The Nashville Statement (A Plain Language Translation)

This week over 150 Evangelical pastors and Conservative Christian leaders released a joint manifesto on sexuality and marriage entitled the Nashville Statement. The Tennessee city’s name was attached to the document, due to the Southern Baptist Convention’s Ethics and Religious Liberty Commission’s annual conference in Nashville where the document was ratified.

The statement is steeped in churchy language and dusty religious-speak regarding marriage, creation, gender identity, and sexual orientation, which may be difficult for the average ear to decipher, especially if not raised to crack the code of such theological buzzwords.

Below is a Plain Language Translation so you can hear what’s actually being said here beneath the sanctified verbiage:

Evangelical Christians are at the precipice of extinction—and we know it. We are a profoundly endangered species coming to grips with the urgency of the moment, of our impending disappearance, of the whole thing going sideways here in the Bible Belt—and we’re in a bit of a panic. 

We are leaking people from our churches, watching multitudes walk away in disgust, and losing market share in the religious landscape, as well as the vice-like stranglehold we’ve had on American politics for the past 241 years—and we are rightly terrified.

Yes, we made our bed with this President, which a few months ago seemed like a victory, but we now realize we are inextricably tethered to an absolute monster, and have no choice but to deny Jesus daily and double down on him, lest we lose every ally. However, we forgot that people aren’t stupid, and they see the disconnect between the President and the Jesus we’re trying to simultaneously claiming allegiance to—and we desperately need a distraction to muddy the waters; we need an easy battle to regain the credibility we’ve forfeited as we’ve sold off our souls and built our personal empires.

We know that the only hope we have in regaining a foothold in the culture (as onion skin thin as that hope is), is to stoke the passion fires of our remaining base, who are rapidly dwindling to now include only those most susceptible to fear of the other; those who are most easily aroused by talk of other people’s bedrooms and body parts and marriages. We’re preaching hard to what’s left of our hateful choir.

And so right now, in the middle of an unprecedented humanitarian disaster, in one of the most divisive years in our nation’s history, in a time when we are terribly fractured—we’ve chosen to gather as Christian leaders:
not to condemn the White Supremacy and racism our President has refused to,
or to decry this Administration’s ties to Russia,

or to state unequivocally that Black Lives Matter,
or to offer support for Muslim-Americans,

or to stand in solidarity with the tens of millions who may lose the ability to be cared for,
or to leverage our influence to rescue people under water in Houston.

No, we’ve chosen this moment to launch an unprovoked attack on an easy target.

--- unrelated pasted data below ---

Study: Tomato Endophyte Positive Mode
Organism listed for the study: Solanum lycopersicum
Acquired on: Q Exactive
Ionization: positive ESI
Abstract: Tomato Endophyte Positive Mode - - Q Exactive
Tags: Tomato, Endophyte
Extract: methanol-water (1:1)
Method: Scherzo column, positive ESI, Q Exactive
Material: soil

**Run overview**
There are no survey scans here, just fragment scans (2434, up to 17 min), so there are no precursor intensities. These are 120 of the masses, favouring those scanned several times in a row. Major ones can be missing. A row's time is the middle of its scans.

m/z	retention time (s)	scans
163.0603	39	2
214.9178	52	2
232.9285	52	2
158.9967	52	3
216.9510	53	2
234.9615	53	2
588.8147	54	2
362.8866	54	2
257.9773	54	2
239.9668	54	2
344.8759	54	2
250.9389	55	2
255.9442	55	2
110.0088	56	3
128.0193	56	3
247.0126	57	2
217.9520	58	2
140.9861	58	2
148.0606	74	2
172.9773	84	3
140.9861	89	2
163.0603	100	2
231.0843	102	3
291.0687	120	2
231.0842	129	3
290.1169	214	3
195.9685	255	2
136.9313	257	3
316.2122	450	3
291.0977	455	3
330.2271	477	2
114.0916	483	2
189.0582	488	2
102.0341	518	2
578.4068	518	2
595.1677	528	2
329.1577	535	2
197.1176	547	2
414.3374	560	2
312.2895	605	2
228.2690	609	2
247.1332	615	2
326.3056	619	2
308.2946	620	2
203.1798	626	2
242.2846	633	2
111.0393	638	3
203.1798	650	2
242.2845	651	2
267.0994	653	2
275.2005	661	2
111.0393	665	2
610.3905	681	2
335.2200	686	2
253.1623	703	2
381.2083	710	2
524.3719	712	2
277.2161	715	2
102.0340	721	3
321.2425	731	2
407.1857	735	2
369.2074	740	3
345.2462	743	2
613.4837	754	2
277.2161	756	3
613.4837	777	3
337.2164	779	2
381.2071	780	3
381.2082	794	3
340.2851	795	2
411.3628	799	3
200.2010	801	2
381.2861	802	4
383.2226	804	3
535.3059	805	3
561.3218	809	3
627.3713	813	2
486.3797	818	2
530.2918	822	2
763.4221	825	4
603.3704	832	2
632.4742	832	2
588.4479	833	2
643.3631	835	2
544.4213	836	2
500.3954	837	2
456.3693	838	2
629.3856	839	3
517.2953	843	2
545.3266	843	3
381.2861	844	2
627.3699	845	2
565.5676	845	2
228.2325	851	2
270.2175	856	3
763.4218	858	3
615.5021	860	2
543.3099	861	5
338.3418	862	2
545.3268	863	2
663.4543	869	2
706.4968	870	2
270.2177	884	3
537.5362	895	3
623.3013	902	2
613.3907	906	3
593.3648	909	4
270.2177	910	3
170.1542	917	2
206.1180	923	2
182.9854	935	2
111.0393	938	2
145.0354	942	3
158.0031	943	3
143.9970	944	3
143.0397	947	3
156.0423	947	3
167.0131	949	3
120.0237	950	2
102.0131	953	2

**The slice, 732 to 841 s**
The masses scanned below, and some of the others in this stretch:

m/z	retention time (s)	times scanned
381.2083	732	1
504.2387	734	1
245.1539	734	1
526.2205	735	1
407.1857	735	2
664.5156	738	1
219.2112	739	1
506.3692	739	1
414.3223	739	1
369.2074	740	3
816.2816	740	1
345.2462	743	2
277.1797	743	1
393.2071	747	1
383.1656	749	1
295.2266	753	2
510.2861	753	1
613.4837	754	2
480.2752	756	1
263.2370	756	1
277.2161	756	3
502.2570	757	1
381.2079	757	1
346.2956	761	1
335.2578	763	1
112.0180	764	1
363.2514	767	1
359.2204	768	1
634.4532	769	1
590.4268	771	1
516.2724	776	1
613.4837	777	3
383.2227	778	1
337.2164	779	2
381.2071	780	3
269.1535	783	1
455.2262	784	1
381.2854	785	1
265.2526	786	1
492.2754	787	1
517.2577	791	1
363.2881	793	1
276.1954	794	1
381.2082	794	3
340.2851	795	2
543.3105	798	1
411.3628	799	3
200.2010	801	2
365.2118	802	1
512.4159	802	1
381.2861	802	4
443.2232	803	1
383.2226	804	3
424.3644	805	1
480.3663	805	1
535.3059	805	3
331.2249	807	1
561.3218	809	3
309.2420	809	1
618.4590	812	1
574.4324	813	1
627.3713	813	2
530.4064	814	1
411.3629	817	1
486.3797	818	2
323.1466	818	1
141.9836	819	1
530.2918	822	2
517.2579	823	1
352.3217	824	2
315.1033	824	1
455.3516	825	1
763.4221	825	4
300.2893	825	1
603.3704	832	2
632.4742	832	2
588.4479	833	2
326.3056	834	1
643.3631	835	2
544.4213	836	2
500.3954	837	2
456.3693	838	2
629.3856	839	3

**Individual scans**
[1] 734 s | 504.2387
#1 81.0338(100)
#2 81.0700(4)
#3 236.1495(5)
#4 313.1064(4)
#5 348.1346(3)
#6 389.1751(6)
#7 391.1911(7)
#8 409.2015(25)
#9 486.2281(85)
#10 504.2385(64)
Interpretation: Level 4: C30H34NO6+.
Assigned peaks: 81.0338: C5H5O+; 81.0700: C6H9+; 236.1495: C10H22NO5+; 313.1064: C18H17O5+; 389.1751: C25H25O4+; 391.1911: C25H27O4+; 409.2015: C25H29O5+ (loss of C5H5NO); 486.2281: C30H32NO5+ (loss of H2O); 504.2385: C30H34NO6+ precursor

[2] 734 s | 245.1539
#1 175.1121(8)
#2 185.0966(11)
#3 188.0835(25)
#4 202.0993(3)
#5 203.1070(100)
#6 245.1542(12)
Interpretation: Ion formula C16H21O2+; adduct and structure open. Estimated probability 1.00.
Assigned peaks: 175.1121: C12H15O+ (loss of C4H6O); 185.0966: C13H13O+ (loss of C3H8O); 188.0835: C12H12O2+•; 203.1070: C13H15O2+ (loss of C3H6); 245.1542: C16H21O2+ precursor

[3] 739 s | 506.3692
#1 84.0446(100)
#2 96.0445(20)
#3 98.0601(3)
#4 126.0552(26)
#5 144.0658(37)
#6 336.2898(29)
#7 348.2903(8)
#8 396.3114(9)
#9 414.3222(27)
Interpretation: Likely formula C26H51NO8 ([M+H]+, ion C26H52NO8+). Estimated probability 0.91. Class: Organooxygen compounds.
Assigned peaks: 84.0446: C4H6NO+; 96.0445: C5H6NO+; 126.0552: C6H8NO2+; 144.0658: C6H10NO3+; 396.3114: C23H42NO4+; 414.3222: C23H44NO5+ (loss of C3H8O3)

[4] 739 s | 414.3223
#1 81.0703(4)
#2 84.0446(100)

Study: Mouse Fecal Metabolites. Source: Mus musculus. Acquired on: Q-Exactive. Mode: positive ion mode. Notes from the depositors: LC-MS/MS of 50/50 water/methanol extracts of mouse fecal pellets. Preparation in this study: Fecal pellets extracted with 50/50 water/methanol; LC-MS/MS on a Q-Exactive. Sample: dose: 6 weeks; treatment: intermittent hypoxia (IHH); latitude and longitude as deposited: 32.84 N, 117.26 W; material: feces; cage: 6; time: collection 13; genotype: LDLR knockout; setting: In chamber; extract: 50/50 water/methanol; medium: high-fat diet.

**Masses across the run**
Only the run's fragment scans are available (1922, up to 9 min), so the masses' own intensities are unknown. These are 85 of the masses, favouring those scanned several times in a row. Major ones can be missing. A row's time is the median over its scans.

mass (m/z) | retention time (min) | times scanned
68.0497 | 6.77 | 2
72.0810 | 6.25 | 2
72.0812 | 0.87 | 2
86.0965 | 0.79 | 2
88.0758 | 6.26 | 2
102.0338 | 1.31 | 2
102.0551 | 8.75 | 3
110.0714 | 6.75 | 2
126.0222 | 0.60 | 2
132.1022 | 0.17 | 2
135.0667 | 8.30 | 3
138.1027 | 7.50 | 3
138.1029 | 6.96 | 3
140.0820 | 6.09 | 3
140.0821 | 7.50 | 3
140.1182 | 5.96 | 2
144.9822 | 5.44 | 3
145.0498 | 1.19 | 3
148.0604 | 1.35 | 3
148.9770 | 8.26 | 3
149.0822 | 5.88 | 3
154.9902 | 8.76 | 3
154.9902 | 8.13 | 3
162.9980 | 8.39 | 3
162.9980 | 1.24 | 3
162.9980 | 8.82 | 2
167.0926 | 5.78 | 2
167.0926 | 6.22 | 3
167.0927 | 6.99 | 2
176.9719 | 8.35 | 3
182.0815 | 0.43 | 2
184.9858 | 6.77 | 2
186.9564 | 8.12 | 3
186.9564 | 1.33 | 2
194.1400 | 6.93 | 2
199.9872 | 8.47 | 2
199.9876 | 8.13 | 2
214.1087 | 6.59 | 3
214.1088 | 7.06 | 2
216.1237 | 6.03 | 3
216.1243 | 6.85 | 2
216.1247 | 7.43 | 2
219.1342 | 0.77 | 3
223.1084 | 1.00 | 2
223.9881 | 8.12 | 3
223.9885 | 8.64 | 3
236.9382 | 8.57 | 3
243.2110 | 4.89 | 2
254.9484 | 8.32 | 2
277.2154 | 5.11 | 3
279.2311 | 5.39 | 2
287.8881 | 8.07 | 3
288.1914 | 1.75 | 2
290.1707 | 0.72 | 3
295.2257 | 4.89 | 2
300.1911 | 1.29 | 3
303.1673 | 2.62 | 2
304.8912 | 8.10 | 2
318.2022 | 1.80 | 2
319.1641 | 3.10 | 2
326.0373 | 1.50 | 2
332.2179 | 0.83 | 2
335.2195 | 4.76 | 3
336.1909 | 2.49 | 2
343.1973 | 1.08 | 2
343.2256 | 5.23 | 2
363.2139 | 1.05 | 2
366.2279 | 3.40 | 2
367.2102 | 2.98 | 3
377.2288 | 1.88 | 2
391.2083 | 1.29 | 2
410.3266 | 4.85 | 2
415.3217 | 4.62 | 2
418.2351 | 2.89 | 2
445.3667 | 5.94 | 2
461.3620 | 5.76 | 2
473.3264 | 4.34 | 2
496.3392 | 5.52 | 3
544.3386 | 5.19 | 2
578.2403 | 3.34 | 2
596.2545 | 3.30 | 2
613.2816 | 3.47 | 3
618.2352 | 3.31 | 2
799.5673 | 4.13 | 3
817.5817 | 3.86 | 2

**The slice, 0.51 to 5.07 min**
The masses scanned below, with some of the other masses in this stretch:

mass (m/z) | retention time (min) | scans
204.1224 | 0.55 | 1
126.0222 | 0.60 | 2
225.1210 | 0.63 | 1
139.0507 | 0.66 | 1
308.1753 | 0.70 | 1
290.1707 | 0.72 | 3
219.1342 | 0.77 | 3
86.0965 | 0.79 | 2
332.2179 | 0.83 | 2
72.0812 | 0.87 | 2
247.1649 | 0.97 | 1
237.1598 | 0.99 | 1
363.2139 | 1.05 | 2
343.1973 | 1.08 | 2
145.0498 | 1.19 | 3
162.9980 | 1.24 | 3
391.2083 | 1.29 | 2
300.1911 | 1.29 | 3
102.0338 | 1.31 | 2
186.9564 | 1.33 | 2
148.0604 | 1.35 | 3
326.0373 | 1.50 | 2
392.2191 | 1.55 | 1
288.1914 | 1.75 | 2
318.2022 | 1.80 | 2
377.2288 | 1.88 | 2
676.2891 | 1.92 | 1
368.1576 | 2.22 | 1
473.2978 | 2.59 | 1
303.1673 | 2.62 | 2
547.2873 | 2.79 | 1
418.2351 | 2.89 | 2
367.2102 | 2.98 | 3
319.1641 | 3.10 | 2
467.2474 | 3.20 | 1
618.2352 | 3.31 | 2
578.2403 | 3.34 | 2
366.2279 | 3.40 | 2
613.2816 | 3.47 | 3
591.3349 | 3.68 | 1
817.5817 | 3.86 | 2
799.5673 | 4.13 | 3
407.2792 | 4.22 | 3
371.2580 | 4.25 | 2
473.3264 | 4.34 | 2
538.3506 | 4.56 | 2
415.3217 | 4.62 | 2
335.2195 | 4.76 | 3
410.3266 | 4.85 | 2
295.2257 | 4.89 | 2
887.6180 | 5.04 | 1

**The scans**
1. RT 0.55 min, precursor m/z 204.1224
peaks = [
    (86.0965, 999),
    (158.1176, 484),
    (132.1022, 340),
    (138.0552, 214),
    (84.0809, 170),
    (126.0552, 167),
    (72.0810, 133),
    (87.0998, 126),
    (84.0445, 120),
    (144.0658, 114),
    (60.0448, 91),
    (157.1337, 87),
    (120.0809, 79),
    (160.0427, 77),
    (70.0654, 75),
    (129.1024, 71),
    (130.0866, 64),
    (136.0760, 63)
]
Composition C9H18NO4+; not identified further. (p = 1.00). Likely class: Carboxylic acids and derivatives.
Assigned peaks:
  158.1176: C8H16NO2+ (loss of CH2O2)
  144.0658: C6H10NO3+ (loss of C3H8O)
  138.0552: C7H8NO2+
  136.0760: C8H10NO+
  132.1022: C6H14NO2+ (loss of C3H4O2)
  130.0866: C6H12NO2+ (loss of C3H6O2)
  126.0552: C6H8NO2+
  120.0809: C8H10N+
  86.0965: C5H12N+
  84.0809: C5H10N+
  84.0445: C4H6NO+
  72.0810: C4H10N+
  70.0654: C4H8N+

We’ve chosen to perpetuate and sanction discrimination, violence, and bullying against an already marginalized community.
We’ve chosen to do damage and create conflict, in a time when the world is so starved for healing and so immersed in discord.
We’ve chosen to use our sacred text; not to bring comfort or create unity or engender hope—but to beat the hell out of people who spend much of their days already walking through hell because of the cruelty of our disciples.
We’ve chosen to wage cheap war on innocent and vulnerable people in order to feel mighty again.

We’ve done this because regardless of all our lip service about love and Grace and compassion—we really just like to pick fights that give us that intoxicating rush of superiority and a small dose of the control that we’ve grown addicted to. We really want to hold the kind of power that we’ve become accustomed to (and are rapidly losing.)

And so we’ve once more trotted out every dangerous, Science-denying stereotype, every tired religious platitude about Adam and Eve, “God’s design”, and “ordained differences between men and women”—because that’s all we have left.

We’ve tossed out all but a handful of quite debatable verses from the expansive library of Scripture, and once again chosen to go back to the well of injecting ourselves in someone else’s personal business one more time—in the hopes that maybe it will be like it was in the old days, when people didn’t realize how twisted we’d gotten it and just how little Jesus we were actually emulating, and believing this kind of harassment is redemptive.

We’ve made this “statement”, because those still listening to our message, aren’t interested in loving their neighbors as themselves, or caring for the least, or being the merciful Samaritan, or welcoming the outsider or washing people’s feet (or any of that annoying Jesus stuff). They just want an enemy to wage war with.

And so despite him never once condemning or criticizing anyone for their gender identity or sexual orientation in the totality of his life and ministry—we’ve put these words in his mouth and stood on a social media mountaintop and in our bully pulpits and shouted them to the world in one last gasp for survival.

And we hope that no one sees just how terrified we are of our own extinction.